3 Great Tips to Turn Your Meditation into a Rewarding Experience!
When I first started meditating several years ago, it was anything but fulfilling! I would make time in my calendar, sit down and try to meditate. I would get uncomfortable trying to hold the same still position, my mind would be full of thoughts and chatter, and I would feel frustrated and unfulfilled when it was over. Can you relate to that? Meditation certainly didn't live up to its reputation of a centering, peaceful, rejuvenating experience. I was ready to throw in the towel!
Fortunately, I didn't! I kept exploring meditation and my relationship with it through workshops, and even multiple-day silent retreats. Over time, my investment paid off. I found various tools that have worked for me, and my experience of meditation has been richly rewarding ever since. In fact, meditation has become my favorite means of staying centered and feeling that I am in the flow. It has become the foundation of my daily spiritual practice and something that greatly feeds my soul and state of happiness. Hallelujah!
I'd like to help you create a similar relationship with and fulfilling practice of meditation.
Let go of pre-conceived notions of what meditation is and isn't. If, like me, you have these ideas about how you do meditation and what is supposed to happen when you meditate, you may be holding yourself back. Yes, there are techniques and some of them have specific postures and durations associated with them. But its not necessary to start with those forms of meditation. You can simply start by taking a break in a busy day, closing your eyes, and following your breath. For me, that was a great start. I let go of the things-to-do list, and for a few lovely moments, was quietly with me. In True Meditation, Zen Master Adyashanti advises that our attitude is key to our meditation experience. We need to come to meditation in a way that is fresh and innocent. In other words, let go of the list of ideas and expectations you have and start with a totally clean slate.
Give up trying to meditate. If you are trying to do anything while you are meditating, you are defeating the purpose of meditating. The point here is to let go of doing-ness altogether. The act of meditating is the only act. You are not trying to control the body or stop thought. When you are doing this manipulating and controlling in meditation, you are actually resisting what is, and when you are in resistance, you cannot feel peaceful and you cannot quiet the mind or body. Its in allowing that you are able to do that. You simply sit and allow everything that happens to happen. Eventually, the body rests and the mind quiet. The more often you meditate, the more the body and mind get into a rhythm of releasing and quieting.
Commit to creating a practice. The experience of meditation and the benefits derived from meditating deepen and expand over time. David Fontana, author of Learn to Meditate: A Practical Guide to Self-Discovery and Fulfillment says meditation is a path without end.We engage in the practice without expectation and keep engaging with open heart and mind. If every day feels daunting to you at first, choose a different frequency. If 20 or 30 minutes feels out of the question, sit for 10 or 15 minutes instead. You can also do briefer and longer sits if you feel called to do so. I meditate for 30-60 minutes daily and also integrate 2-5 minute mini sits whenever I feel the need to decompress.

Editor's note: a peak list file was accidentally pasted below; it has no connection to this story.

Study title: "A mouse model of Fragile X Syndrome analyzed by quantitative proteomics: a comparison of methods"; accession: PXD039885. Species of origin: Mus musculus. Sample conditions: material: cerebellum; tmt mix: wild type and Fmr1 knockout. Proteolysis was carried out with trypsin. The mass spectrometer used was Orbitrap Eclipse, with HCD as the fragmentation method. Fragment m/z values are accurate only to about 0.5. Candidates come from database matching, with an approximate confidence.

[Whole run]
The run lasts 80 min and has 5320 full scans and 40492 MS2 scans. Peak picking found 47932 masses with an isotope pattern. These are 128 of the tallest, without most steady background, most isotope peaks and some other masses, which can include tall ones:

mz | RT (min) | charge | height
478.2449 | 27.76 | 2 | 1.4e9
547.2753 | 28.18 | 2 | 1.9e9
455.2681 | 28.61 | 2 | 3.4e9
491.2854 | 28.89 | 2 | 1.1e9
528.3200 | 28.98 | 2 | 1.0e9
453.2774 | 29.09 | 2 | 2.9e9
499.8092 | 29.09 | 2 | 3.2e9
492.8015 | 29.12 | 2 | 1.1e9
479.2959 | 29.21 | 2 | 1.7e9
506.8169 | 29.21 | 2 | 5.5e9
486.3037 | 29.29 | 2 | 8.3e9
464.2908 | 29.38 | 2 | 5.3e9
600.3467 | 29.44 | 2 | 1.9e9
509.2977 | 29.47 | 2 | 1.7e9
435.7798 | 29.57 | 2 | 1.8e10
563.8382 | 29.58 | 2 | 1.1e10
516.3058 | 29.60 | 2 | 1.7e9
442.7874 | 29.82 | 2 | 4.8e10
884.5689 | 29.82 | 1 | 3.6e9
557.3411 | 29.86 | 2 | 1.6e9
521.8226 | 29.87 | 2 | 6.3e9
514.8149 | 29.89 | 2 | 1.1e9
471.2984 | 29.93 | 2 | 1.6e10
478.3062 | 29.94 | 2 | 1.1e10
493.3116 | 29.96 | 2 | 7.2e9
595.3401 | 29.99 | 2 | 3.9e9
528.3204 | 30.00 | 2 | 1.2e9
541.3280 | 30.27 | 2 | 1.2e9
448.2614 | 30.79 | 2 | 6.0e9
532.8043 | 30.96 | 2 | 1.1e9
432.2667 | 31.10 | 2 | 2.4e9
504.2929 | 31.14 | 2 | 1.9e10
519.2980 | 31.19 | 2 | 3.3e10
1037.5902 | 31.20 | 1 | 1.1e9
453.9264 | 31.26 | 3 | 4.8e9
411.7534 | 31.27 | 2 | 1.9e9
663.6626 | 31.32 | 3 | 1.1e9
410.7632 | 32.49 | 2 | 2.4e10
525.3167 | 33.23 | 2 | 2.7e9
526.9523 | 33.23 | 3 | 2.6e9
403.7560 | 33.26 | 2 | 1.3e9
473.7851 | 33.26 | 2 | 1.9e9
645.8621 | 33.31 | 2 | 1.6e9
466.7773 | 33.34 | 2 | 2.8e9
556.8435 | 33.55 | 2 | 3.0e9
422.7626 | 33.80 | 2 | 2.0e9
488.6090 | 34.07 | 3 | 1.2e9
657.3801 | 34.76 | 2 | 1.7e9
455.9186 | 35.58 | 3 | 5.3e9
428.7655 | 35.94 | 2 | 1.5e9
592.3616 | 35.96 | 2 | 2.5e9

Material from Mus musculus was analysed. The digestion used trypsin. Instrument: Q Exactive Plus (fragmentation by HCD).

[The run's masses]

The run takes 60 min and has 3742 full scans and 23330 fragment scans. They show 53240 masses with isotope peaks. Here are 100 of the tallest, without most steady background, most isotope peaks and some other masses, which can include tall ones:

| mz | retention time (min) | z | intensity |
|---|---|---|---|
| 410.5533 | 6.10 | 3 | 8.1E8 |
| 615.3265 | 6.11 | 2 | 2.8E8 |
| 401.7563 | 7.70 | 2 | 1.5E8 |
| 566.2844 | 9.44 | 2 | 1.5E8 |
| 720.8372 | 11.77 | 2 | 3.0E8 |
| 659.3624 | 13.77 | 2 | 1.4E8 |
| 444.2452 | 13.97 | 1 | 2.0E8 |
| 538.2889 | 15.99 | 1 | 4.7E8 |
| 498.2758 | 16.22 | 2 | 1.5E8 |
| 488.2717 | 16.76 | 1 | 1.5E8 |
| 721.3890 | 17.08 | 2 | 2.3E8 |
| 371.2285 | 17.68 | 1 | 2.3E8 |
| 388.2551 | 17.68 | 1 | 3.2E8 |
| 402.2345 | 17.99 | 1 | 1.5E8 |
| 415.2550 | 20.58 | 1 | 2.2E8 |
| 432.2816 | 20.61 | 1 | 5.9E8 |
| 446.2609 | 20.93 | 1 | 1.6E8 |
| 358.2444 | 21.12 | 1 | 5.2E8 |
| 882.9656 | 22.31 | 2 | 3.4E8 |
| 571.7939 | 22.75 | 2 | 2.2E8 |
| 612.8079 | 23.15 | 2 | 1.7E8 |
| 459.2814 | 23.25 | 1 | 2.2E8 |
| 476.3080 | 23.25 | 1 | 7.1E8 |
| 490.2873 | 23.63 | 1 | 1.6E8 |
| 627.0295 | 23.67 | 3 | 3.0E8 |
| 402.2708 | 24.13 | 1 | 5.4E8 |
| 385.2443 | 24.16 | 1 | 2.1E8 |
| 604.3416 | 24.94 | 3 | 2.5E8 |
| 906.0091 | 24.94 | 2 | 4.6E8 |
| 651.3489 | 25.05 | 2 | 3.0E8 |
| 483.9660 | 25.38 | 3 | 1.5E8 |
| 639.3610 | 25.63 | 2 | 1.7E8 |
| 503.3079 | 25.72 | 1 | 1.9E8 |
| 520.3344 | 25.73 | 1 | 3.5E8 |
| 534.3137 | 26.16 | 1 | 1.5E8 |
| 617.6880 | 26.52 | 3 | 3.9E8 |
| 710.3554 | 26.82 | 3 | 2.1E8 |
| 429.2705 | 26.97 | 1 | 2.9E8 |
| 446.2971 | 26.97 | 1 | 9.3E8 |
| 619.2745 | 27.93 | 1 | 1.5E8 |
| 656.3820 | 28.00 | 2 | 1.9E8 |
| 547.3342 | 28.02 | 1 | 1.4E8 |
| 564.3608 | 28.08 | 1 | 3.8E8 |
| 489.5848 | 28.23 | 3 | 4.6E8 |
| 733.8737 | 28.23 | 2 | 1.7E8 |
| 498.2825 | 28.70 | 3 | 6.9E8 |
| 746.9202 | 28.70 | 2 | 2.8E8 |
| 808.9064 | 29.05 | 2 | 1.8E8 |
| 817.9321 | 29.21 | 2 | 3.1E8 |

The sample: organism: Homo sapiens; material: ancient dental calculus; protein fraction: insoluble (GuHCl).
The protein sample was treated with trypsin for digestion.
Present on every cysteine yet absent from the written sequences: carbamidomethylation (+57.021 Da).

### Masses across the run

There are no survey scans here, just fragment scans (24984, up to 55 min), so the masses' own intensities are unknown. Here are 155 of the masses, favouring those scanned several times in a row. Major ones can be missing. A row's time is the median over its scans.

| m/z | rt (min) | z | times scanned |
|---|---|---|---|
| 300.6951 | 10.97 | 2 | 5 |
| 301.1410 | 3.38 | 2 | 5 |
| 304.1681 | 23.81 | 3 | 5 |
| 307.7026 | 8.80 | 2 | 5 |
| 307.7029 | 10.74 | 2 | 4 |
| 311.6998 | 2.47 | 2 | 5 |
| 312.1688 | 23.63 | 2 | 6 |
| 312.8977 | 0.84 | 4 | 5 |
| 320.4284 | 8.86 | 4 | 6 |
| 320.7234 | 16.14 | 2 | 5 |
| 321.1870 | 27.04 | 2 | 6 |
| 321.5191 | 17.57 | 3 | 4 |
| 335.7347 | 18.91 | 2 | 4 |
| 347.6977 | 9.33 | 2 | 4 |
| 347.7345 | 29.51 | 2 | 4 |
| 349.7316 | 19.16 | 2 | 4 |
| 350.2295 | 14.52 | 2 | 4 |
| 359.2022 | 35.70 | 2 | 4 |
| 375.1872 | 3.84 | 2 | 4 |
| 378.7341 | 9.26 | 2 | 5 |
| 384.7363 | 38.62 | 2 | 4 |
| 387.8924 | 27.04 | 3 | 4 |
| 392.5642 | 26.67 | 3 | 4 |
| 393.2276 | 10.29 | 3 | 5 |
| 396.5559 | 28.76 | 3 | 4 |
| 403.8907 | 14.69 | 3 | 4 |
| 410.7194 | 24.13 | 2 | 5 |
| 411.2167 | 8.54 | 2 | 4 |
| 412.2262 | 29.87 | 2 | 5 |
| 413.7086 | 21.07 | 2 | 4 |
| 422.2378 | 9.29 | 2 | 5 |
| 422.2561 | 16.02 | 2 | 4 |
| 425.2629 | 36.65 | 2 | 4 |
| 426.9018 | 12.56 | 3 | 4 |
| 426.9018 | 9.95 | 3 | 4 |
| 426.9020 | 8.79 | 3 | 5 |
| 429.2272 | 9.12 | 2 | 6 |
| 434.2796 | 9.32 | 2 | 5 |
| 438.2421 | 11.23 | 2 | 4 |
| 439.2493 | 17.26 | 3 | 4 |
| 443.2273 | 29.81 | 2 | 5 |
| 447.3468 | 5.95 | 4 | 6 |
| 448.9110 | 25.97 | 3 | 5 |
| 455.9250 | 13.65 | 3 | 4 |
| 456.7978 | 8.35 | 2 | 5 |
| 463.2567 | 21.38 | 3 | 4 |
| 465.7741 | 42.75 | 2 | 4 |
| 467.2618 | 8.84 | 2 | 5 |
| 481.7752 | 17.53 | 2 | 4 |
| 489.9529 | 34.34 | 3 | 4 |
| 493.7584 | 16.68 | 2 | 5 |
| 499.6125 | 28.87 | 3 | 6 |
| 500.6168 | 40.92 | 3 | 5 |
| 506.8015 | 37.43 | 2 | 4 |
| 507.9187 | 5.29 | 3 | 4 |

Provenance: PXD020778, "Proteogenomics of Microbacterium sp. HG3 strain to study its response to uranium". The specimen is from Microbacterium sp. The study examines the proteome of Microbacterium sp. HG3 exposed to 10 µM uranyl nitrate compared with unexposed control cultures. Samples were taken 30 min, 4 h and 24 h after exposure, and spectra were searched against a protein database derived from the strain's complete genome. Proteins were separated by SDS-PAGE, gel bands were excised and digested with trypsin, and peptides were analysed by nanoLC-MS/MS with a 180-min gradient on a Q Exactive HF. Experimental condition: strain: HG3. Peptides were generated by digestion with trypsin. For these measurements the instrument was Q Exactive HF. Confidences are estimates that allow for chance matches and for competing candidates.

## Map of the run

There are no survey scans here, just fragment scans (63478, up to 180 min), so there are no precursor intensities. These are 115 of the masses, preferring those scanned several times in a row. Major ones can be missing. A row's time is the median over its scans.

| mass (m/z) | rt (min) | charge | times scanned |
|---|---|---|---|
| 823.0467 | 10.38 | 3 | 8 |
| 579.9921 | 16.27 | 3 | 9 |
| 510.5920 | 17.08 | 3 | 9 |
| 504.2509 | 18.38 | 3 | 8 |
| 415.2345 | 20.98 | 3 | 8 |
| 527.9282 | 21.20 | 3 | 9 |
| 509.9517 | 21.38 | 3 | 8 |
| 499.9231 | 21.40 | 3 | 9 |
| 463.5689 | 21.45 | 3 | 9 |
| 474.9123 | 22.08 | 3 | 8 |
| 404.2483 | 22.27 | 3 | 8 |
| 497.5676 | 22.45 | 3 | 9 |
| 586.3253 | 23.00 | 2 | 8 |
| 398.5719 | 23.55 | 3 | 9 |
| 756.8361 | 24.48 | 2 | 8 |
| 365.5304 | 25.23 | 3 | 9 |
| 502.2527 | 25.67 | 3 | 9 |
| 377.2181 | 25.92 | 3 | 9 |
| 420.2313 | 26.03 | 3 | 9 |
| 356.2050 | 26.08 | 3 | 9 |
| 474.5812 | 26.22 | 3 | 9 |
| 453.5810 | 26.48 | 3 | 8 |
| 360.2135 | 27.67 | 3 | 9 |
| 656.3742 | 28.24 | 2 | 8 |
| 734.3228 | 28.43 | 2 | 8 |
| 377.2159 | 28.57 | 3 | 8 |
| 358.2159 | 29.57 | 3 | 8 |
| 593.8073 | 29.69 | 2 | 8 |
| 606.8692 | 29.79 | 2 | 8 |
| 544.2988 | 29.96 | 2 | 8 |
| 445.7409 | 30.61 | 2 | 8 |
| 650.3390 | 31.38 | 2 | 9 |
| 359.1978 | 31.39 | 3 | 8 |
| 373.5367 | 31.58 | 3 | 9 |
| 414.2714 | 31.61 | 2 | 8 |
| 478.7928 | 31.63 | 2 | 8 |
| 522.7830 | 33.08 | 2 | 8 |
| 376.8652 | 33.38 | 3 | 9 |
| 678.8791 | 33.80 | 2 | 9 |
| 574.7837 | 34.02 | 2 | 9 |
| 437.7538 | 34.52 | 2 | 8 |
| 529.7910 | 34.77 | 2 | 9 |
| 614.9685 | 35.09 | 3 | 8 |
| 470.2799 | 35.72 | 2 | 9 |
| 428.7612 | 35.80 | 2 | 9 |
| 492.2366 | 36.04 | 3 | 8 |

The key is to get started and keep going! Once you integrate these 3 tips, any meditation technique you work with will become easier for you. In fact, Ill bet that over time, despite current appearances to the contrary, you will soon discover the Master Meditator that is already within you!
If you are interested in pursuing this more deeply, come check out my next Be Still and Mindful Meditation Tele-workshop at http://www.StillandMindful.com I promise it will be fun, easy and rewarding!
Blessings, Love and Light,
P.S. In case you are wondering if I ever have mind chatter, a fidgety body, or don't feel like I went that deep, the answer is yes. I just allow and accept every meditation as perfect, exactly as it is. And, I keep meditating every day.
About the Author
Sherpa of Happiness Valerie Ren© Sheppard is a recovering corporate executive on radical sabbatical, who is now devoted to guiding people to experience authentic happiness. Her diverse coaching background spans 20 years, including working with adolescent girls, homeless women, college students, and adult professionals. She is a certified Sacred Contracts coach through the Caroline Myss Education Institute. She has been praised for her coaching ability by students, mentees and peers.
In addition to helping individuals free themselves from limitations to have more vibrant lives, Valerie also combines her leadership tools with proven marketing and branding techniques to help business leaders create high-performance teams and drive increased revenues and profit. She speaks to numerous audiences, including corporations, spiritual groups, and major universities.
Valerie is a national best-selling author with Greg S. Reid of Everything is Subject to Change, and is co-author with Marsh Engle of Amazing Woman, Whats Your Story? Valerie has also been published in award-winning 11:11Magazine, and is a contributor to Divine Caroline„ and The Natural You„¢. She is based in San Clemente, California where in addition to her running her businesses, she walks the beach and is finishing her latest book, "The Happy to Be ME! Handbook due out in July 2012. For more information, you can visit her website at http://HeartofLivingVibrantly.com.
Article Source: http://goarticles.com/article/Meditation-A-Tool-For-Happiness-or-An-Exercise-in-Frustration/6622763/